South Kaibab Trail
- Physical DifficultyThis is the average user-submitted rating on the physical difficulty of this route. In general, green is beginner, blue is intermediate, black is advanced/most difficult and double-black is expert-only. It is recommended that users build up to black and double-black routes.
- Technical DifficultyThis is the average user-submitted rating on the technical difficulty of this route. In general, green is beginner, blue is intermediate, black is advanced/most difficult and double-black is expert-only. It is recommended that users build up to black and double-black routes.
The South Kaibab Trail is one of the hardest hikes in the Grand Canyon National Park and makes for an unforgettable challenge if you’re up to the task! You’ll be provided with incredible views over the park for most of the way and then enjoy some backcountry camping at the scenic Bright Angel Campground.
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Route Description for South Kaibab Trail
After filling up on water, find the trailhead behind the washrooms. The steep South Kaibab Trail starts by putting you right in the action; switchback city! Keep an eye out – mules use this trail as well and you will most likely also encounter some dung. Take care and yield to both uphill hikers and mules.
After descending 232 m and going just under a mile you will reach Ohh Ahh Point – a scenic point offering fantastic views down into the inner canyon, and across at the Bright Angel Canyon leading up towards the North Rim. This is a fantastic place to stop if you just want a short hike. Continuing on from here, the crowds will start to thin out and the sun exposure will begin.
After descending a little ways further you will traverse a huge, exposed ridgeline. Soon you will reach the first washroom located along the trail, at Cedar Ridge. This is another great point to turn around, as it is a comfortable 2.4 km from the rim (341 m). After traversing Cedar Ridge, you will descend even more sun exposed switchbacks, then continue along another ridgeline towards Skeleton Point.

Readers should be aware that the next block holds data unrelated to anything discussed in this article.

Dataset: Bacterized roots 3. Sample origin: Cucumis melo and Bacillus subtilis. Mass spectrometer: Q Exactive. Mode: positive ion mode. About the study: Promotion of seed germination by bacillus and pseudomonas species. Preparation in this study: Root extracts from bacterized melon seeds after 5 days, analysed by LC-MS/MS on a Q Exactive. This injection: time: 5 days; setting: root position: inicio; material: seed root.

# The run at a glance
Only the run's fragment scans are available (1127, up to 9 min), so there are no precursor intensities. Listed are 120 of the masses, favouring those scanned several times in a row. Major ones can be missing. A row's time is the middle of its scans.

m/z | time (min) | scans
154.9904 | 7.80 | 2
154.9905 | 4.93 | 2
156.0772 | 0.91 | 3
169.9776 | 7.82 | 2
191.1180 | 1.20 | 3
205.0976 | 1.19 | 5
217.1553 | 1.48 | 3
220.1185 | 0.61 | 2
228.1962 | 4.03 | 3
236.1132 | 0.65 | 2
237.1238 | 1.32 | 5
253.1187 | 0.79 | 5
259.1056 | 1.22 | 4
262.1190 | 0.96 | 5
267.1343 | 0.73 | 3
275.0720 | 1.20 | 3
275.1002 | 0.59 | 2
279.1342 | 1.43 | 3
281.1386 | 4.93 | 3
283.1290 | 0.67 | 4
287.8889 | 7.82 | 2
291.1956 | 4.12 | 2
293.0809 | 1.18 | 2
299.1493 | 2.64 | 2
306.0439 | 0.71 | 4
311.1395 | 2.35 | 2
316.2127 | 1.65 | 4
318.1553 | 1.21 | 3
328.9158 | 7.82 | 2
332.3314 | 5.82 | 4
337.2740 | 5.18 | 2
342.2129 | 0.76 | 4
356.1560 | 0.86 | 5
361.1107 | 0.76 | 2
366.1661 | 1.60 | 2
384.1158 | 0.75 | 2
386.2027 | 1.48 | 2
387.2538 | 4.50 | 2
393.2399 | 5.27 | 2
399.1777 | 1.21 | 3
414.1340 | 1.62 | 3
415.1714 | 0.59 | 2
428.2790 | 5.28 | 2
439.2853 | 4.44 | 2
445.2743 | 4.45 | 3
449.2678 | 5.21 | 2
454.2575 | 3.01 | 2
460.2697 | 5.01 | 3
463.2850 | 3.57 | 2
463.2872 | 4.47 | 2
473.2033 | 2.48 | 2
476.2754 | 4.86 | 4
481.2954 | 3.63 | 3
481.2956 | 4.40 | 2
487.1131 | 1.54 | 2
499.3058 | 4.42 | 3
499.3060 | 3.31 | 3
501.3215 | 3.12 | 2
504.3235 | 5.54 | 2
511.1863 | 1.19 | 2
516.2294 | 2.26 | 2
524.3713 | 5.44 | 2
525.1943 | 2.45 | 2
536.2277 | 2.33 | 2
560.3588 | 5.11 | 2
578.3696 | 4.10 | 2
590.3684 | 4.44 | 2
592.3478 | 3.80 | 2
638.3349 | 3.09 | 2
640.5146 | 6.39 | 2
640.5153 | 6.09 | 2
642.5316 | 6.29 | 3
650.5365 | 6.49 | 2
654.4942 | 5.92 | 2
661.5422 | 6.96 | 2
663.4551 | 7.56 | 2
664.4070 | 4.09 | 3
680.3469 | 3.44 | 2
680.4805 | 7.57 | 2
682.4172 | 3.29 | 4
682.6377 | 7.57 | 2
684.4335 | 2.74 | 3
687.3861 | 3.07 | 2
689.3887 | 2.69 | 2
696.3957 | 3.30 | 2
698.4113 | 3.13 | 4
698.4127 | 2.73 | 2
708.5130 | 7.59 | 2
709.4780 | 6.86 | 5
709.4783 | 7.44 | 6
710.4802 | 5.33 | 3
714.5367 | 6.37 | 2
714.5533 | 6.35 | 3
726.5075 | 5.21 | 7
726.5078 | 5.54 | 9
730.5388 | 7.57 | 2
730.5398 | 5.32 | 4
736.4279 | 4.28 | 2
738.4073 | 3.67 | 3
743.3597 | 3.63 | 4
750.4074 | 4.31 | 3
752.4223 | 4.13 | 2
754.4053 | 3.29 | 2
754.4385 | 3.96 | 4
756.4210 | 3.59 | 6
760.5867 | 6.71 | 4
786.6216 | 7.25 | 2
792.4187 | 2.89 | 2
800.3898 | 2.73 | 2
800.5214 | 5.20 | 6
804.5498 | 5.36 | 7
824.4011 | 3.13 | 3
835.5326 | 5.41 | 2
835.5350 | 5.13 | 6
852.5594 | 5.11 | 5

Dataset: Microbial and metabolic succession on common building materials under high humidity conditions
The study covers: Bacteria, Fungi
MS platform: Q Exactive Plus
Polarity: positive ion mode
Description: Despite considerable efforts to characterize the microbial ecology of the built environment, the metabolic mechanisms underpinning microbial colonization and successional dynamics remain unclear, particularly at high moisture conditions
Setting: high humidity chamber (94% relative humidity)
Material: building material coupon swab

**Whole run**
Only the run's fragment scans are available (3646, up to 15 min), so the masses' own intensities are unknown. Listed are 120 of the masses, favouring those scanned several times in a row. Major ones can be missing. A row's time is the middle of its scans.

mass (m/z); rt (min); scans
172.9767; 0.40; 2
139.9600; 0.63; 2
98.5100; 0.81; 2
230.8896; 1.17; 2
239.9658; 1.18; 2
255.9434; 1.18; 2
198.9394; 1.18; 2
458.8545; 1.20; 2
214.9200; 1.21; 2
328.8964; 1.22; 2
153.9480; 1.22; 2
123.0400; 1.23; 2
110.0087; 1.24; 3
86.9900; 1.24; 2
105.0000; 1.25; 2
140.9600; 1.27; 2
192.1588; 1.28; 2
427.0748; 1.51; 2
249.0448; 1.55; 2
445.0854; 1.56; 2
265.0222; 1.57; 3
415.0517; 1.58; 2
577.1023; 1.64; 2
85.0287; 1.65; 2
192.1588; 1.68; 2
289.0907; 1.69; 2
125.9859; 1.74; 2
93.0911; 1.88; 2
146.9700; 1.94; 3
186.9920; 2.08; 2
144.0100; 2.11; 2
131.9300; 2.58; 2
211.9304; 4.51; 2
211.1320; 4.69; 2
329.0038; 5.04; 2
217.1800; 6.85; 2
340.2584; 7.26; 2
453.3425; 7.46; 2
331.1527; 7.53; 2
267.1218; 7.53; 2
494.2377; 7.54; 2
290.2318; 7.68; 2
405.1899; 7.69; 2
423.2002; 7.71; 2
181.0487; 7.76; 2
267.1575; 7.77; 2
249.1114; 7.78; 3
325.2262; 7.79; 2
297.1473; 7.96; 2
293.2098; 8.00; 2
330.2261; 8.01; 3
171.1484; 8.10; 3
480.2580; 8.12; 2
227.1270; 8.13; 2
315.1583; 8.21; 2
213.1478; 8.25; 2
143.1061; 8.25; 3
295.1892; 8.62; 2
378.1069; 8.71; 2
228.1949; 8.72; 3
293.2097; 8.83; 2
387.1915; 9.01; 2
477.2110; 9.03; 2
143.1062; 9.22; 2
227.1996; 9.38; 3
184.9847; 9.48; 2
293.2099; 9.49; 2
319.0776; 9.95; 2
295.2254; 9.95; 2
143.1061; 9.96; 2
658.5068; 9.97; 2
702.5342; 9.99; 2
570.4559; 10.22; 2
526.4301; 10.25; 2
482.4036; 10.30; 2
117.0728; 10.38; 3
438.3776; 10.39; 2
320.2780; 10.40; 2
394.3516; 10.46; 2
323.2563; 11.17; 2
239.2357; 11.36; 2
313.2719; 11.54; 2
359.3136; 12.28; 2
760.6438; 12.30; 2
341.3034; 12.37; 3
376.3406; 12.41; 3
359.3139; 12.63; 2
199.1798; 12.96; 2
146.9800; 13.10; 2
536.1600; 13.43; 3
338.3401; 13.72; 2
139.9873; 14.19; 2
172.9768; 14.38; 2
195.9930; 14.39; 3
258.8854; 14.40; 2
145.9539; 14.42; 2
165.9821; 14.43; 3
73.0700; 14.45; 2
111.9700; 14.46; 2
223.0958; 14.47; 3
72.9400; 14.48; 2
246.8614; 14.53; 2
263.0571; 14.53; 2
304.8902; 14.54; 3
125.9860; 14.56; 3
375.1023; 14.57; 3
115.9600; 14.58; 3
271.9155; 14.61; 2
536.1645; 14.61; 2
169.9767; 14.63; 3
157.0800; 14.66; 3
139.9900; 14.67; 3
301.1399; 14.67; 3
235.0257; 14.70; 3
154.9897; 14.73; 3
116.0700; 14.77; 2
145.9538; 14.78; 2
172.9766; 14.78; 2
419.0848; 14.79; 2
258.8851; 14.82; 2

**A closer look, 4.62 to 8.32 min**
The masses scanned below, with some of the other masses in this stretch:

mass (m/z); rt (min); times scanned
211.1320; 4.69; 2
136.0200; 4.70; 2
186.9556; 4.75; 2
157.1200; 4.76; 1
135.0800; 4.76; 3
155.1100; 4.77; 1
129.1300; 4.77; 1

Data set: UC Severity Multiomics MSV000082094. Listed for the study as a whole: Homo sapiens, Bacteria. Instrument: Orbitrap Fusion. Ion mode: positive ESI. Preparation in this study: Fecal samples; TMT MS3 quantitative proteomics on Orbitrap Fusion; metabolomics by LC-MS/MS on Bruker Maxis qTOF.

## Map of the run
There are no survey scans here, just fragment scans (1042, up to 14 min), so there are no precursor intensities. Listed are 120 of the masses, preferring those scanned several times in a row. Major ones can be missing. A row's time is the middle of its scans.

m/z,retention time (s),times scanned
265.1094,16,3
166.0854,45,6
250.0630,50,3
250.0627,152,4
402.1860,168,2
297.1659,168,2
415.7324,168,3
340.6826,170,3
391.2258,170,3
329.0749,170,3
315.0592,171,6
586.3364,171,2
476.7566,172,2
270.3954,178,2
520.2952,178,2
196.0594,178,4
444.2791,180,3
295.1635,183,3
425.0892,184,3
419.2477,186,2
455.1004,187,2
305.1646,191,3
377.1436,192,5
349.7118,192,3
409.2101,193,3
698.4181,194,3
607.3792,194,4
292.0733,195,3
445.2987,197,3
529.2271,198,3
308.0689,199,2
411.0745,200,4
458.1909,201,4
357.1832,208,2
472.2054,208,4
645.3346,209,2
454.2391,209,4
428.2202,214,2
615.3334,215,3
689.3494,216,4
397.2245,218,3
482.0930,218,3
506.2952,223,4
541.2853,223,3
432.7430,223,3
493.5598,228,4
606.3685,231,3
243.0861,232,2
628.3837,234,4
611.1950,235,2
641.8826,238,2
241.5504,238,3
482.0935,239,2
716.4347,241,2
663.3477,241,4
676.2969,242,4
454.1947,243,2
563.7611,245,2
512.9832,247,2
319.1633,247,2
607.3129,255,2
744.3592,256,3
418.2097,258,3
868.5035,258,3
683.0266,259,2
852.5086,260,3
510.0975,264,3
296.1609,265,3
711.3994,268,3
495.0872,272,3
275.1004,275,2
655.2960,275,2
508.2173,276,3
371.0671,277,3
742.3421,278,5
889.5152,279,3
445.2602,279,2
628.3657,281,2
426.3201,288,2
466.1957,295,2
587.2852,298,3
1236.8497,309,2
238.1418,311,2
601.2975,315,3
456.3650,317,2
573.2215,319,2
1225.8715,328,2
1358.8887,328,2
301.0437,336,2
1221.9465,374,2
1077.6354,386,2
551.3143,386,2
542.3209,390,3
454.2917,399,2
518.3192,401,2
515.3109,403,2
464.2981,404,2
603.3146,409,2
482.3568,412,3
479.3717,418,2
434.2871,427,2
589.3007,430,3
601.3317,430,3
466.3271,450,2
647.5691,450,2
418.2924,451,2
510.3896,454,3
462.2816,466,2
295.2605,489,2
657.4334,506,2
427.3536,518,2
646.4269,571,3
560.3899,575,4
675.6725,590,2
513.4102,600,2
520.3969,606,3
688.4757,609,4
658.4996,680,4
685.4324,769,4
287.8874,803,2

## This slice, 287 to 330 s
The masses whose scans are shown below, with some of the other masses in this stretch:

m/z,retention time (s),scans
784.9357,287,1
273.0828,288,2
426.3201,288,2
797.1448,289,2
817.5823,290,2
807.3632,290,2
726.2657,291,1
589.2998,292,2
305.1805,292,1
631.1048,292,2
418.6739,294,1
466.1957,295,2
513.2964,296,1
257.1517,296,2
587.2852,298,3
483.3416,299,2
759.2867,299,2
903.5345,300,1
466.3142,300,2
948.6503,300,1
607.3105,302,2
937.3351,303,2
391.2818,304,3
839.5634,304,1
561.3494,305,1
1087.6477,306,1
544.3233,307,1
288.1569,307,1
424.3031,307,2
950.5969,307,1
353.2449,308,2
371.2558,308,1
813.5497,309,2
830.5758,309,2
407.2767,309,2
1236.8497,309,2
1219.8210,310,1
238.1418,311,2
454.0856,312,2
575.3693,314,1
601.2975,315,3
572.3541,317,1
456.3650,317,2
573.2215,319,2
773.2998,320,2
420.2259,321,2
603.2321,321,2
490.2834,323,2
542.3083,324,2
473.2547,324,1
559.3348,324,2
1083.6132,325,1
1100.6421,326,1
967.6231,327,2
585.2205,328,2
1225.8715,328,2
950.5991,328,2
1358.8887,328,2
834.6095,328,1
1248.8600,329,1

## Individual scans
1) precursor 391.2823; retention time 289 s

Skeleton Point is a very popular destination for a more moderate day hike, as it retains many of the fantastic views found lower down on the trail while keeping the elevation gain to a minimum. Hiking to Skeleton Point is similar in difficulty to going down to Horseshoe Mesa on the Grandview Trail — it is 4.8 km one way, descending 622 m. It would be rated a 3/5 for difficulty
After roughly 2.3 km past Skeleton Point you will reach the second washroom, called Tip Off. Shortly after this stop you will start seeing views of the Colorado River, and will experience some of the hardest switchbacks on the trail. These red switchbacks are relentless, as you descend down a narrow gully all the way to the river.
Finally at the bottom, you will cross over a neat black suspension bridge. On the other side we recommend resting on Boat Beach, a picturesque sandy beach that you can easily identify from the hike down. You can find some nice shade interspersed here, and you will be able to dunk you feet in the river. Don’t swim, however, as the strong currents of the Colorado River are extremely dangerous.